Tuesday, March 24, 2015

Bicycle stagecoaches

This needs to happen. Pedicabs are cool for event centered/drunkard transportation but let's face it, they're too slow to provide a real alternative to cabs. Bike pulled stagecoaches however would totally be able to replace other forms of public transportation.

In Mexico, there are these 'buses' that are little more than large vans that act as city buses. They're cheap and have certain routes though you can ask to stop anywhere along them. I don't know of any city here that has them but stagecoaches would be an awesome way of providing that kind of transportation without the gas required for huge city buses.

For them to make sense though, I think they'd have to be partly subsidized by a city government or even user memberships.

*sigh* one day...

Sunday, March 1, 2015

The Ancient Olympic games

I've long been a fan of the classical world. History, myth, religious cults, and on and on. In reading a few books on the ancient games there were tidbits that I found too good to not share.

The first 13 Olympiads had as their only event a short foot race which dictated the length of the stadium. Later the diaulos was added which was two lengths of the stadium and then the dolichos (roughly equivalent to today's 5,000 meters), which was the long distance race at 20 or 24 lengths of the stadium.

Leonidas of Rhodes did what today would be unheard of. He, "with the speed of a god," won all three events at four successive Olympiads between 164 to 152 BC. Accordingly so, he was worshipped as a deity in some towns.

Much later came the pentathlon which consisted of discus, jumping, javelin, running and wrestling. Even later, chariot racing and boxing.

As for nutrition and conditioning, different 'trainers' and doctors of the time each contributed their own advice. Vigorous dancing was held as an excellent training activity which is of course, perfect. Ancient father of medicine, Galen, contended that 'natural' activities such as rowing and digging could properly prepare an athlete. He also recommended a diet rich in beans, boiled of course to reduce, ahem, flatulence.

Others said a diet with plenty of dried figs, wheat and cheese was key. Later a trainer Pythagoras, held that meat was the way to go. This of course, at the time, was an extravagance that many athletes could indulge in. Most of the commoners were stuck with their bread, olives and oil.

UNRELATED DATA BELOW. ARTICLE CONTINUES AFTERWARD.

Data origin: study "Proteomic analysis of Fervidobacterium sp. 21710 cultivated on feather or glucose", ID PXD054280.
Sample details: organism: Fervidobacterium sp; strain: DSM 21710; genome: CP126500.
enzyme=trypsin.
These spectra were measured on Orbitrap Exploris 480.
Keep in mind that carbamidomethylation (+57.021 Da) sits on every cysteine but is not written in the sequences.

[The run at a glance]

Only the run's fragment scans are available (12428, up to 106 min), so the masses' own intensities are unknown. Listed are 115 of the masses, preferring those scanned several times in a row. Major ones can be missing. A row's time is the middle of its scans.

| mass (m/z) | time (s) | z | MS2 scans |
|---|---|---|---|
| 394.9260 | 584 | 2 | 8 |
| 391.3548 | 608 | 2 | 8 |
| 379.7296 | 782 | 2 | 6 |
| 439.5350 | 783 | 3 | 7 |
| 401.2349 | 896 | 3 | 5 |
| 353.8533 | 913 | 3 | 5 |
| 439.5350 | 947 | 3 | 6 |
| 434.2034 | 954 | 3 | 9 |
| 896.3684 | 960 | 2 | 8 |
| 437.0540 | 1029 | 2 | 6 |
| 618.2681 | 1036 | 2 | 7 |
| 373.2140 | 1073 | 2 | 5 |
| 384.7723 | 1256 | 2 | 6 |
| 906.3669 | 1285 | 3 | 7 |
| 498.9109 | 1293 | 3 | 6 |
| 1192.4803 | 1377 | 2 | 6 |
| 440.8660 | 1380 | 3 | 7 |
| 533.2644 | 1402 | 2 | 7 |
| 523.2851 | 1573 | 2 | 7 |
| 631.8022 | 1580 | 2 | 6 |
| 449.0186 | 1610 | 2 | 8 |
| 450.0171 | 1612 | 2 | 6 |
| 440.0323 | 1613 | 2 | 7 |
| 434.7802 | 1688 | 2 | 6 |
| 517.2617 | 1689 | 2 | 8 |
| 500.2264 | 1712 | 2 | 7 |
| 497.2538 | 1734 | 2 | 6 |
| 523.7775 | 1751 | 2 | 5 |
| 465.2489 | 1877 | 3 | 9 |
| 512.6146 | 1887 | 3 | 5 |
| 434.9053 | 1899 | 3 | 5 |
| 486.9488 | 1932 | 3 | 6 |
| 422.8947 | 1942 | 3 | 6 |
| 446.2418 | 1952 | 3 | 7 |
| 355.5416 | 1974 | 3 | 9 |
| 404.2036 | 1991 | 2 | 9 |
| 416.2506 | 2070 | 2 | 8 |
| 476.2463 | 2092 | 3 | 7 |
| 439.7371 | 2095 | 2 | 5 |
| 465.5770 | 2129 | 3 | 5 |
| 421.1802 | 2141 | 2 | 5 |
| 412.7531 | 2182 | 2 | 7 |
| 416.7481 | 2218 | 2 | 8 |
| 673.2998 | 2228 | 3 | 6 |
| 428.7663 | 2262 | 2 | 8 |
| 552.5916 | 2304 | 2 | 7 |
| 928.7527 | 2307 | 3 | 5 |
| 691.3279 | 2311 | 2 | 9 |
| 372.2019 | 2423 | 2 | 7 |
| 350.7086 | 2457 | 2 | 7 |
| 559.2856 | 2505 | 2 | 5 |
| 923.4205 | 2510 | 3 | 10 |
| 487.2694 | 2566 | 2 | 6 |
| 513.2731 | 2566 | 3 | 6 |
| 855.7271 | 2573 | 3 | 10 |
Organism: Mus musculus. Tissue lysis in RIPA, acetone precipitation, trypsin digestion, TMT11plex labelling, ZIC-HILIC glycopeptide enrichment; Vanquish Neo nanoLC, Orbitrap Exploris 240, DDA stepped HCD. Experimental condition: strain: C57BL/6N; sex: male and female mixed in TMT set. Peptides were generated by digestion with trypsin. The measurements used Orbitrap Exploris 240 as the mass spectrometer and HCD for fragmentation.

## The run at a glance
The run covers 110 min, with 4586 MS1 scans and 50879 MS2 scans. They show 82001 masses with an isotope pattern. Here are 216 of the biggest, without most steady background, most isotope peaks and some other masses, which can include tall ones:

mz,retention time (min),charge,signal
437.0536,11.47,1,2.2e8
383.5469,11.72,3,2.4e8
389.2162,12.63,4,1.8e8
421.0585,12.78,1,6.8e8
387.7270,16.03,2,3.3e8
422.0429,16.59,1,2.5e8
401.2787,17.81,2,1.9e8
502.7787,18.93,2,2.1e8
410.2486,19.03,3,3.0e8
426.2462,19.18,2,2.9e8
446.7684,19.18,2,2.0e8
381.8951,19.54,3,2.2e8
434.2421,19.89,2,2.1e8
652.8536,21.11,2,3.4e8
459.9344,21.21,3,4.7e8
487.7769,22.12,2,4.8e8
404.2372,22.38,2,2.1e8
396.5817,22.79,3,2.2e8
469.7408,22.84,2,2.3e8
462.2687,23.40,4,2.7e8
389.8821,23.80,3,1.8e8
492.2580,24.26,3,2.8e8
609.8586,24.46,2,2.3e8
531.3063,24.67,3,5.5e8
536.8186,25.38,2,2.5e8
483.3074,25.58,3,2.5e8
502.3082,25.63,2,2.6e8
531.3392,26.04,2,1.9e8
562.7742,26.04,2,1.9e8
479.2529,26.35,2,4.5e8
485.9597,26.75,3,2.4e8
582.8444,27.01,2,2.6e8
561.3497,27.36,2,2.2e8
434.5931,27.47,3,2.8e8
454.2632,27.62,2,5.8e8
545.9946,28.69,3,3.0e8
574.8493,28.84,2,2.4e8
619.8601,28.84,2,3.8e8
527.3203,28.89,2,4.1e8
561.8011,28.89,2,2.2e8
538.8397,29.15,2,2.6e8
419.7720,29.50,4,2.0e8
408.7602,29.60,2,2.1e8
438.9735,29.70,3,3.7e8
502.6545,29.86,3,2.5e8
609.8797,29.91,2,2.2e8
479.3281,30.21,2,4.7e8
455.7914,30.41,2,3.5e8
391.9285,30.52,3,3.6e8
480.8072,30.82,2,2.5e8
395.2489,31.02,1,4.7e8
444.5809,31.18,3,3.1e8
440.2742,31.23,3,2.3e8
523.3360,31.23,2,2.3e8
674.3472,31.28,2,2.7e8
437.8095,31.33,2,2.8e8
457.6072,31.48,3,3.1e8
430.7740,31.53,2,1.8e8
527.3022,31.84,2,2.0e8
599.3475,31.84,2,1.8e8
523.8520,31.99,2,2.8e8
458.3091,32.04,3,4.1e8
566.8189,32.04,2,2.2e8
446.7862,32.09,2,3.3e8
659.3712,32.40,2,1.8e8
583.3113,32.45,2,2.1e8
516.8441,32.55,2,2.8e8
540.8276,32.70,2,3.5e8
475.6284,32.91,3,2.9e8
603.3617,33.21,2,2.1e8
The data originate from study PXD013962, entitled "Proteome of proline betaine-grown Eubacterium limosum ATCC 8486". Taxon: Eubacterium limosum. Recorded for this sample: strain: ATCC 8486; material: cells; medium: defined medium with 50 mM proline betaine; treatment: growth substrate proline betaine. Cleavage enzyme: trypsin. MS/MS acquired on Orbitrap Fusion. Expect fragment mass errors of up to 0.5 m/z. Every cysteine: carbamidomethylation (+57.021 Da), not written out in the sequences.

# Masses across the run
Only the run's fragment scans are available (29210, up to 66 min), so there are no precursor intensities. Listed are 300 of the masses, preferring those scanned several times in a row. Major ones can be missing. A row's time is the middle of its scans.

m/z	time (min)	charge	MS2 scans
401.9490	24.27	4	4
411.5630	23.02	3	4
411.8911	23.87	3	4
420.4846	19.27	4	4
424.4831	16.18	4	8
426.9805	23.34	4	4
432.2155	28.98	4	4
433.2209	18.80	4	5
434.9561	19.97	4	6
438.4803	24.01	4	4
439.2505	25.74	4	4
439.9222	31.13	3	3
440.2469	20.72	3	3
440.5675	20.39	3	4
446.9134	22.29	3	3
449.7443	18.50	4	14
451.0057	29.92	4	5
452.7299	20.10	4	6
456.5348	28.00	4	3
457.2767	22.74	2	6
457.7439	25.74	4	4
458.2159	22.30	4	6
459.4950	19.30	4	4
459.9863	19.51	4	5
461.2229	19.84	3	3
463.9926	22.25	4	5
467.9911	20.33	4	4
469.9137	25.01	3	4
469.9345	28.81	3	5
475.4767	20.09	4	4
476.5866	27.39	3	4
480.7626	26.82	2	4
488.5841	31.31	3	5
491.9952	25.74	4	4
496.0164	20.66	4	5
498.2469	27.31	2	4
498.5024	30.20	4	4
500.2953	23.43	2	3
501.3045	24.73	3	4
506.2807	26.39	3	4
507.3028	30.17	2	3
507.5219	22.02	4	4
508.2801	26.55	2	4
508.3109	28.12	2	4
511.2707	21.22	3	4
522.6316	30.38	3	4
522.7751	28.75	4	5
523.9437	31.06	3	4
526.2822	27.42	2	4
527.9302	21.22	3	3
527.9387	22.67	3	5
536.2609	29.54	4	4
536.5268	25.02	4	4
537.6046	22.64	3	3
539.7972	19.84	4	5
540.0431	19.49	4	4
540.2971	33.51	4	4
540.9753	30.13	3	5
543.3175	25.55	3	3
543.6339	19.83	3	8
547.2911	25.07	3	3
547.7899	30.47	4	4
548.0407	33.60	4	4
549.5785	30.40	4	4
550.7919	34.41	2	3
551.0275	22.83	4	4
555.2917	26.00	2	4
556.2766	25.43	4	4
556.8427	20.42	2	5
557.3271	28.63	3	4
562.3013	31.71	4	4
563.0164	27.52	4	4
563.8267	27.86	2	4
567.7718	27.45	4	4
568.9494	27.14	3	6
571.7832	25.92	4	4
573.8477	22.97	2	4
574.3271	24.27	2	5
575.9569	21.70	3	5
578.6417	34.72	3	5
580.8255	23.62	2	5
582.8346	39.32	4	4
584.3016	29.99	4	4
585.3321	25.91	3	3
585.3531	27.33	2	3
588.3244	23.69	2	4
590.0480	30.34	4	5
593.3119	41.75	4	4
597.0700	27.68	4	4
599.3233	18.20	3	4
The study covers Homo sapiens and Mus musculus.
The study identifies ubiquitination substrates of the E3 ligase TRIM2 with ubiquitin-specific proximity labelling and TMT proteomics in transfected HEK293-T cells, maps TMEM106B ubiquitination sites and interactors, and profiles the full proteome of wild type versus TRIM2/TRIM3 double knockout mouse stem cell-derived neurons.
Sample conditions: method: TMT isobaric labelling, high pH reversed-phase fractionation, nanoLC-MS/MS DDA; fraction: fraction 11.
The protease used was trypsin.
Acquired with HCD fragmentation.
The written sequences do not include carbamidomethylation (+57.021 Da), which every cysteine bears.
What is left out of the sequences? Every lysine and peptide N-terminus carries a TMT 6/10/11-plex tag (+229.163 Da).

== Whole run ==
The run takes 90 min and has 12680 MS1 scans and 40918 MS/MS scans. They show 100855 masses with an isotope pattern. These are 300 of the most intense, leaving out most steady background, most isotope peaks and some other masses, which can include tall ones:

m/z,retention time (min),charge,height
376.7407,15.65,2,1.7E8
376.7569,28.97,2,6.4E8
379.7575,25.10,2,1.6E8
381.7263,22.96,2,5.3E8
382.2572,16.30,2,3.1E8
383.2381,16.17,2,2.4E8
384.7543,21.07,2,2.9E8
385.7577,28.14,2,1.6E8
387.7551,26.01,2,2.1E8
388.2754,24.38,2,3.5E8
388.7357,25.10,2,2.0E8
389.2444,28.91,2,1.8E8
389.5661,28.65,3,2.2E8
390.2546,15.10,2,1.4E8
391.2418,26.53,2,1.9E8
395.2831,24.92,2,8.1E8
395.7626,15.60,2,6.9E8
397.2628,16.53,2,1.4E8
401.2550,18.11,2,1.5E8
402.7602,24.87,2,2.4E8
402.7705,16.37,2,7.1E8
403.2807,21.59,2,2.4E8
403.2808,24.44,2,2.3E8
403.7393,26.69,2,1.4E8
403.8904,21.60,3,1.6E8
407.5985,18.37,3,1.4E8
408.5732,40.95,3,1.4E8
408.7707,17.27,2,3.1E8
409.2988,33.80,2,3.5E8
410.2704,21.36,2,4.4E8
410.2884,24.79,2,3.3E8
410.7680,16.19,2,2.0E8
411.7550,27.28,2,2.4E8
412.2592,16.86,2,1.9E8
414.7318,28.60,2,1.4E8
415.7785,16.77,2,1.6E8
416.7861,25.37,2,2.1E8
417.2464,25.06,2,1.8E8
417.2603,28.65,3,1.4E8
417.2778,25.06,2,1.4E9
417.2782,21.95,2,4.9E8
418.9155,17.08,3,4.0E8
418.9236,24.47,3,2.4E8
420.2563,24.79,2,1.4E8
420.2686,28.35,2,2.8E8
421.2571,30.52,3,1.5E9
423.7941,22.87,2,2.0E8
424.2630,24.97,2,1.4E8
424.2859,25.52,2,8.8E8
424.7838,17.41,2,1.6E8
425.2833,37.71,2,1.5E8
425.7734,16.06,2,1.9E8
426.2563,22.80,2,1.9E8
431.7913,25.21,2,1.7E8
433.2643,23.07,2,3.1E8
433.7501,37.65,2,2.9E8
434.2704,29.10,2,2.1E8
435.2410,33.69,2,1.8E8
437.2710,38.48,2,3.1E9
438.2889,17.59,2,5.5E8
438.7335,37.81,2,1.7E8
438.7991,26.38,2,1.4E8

Women, of course, were excluded from the Olympiad but they had their own festival, the Heraia, in honor of Hera. It had only one event, a foot race of approximately 160. Runners were divided by age groups. As the men, the victors were allowed to set up statues of themselves in the temple of Hera. Many ancient male figures did actually advocate a certain amount of athletic ability in women. This sometimes could include sword fighting!

My favorite thing about the ancient Olympic games has to be the commonly respected truce that allowed the games to take place. Myth holds that King Iphitos of Elis from around the 9th century BC asked the oracle how to end the civil wars and plagues which ravaged the Greek city-states. The oracle told him to reinstate the Olympic games which apparently had been held unofficially for a long time before. During the games, a truce should be announced between all the Greek territories.

Before the games could begin, three heralds were charged with going out and carrying the message of the games and of the truce. Ultimately the truce ended up lasting for two to three months to allow for the travel of spectators. As you might imagine, this did contribute quite a bit in reaffirming common Greek identity.

stupid running injury

I was ignoring it at first but finally have to come to terms with the fact that despite all my caution, sigh...I have medial tibial stress syndrome, aka shin splits. More disturbing is that so much of the information out there kind of leaves you hanging in regards to what you should do next.

So MTSS occurs when there is too much stress put on your tibia suddenly, as in with a new training program. It turns out that what seems like 'just shin splints' are actually a kind of stress on the bone itself, not just the muscles. Which means, ignoring it and overtraining can land you in stress fracture land. So what to do?

Ideally, you let your bone build itself up to deal with the stress of a new running program. On the one hand bone remodeling can take up to a month but on the other, the idea of resting for a whole gd month sounds insane and counterproductive. Also, because of the way bone remodeling works, your bones are actually more vulnerable during this process.

Going off along the physiology tangent, bone remodeling is super cool. Osteoclasts, which are actually derived from white cells, break down bone with hydrochloric acid which dissolves the mineral component and lysosomal enzymes break down the organic parts. Then osteoblasts follow and secrete the ground substance and collagen fibers which will be the organic matrix and in a week or so inorganic salts crystallize within said matrix. Once these little guys are totally surrounded by this stuff, they become regular osteocytes, or bone cells.

Back to running...

After much research, I came across this article from the blog Running Writings which was extraordinarily helpful. It doesn't seem like I have to stop completely, just take it easy with pace and back off of increasing mileage for little while. Which I guess is ok.

so take away:
- Reduce the volume, intensity and/or frequency of runs
- Work on strengthening calf muscles every day
- Take your vitamins!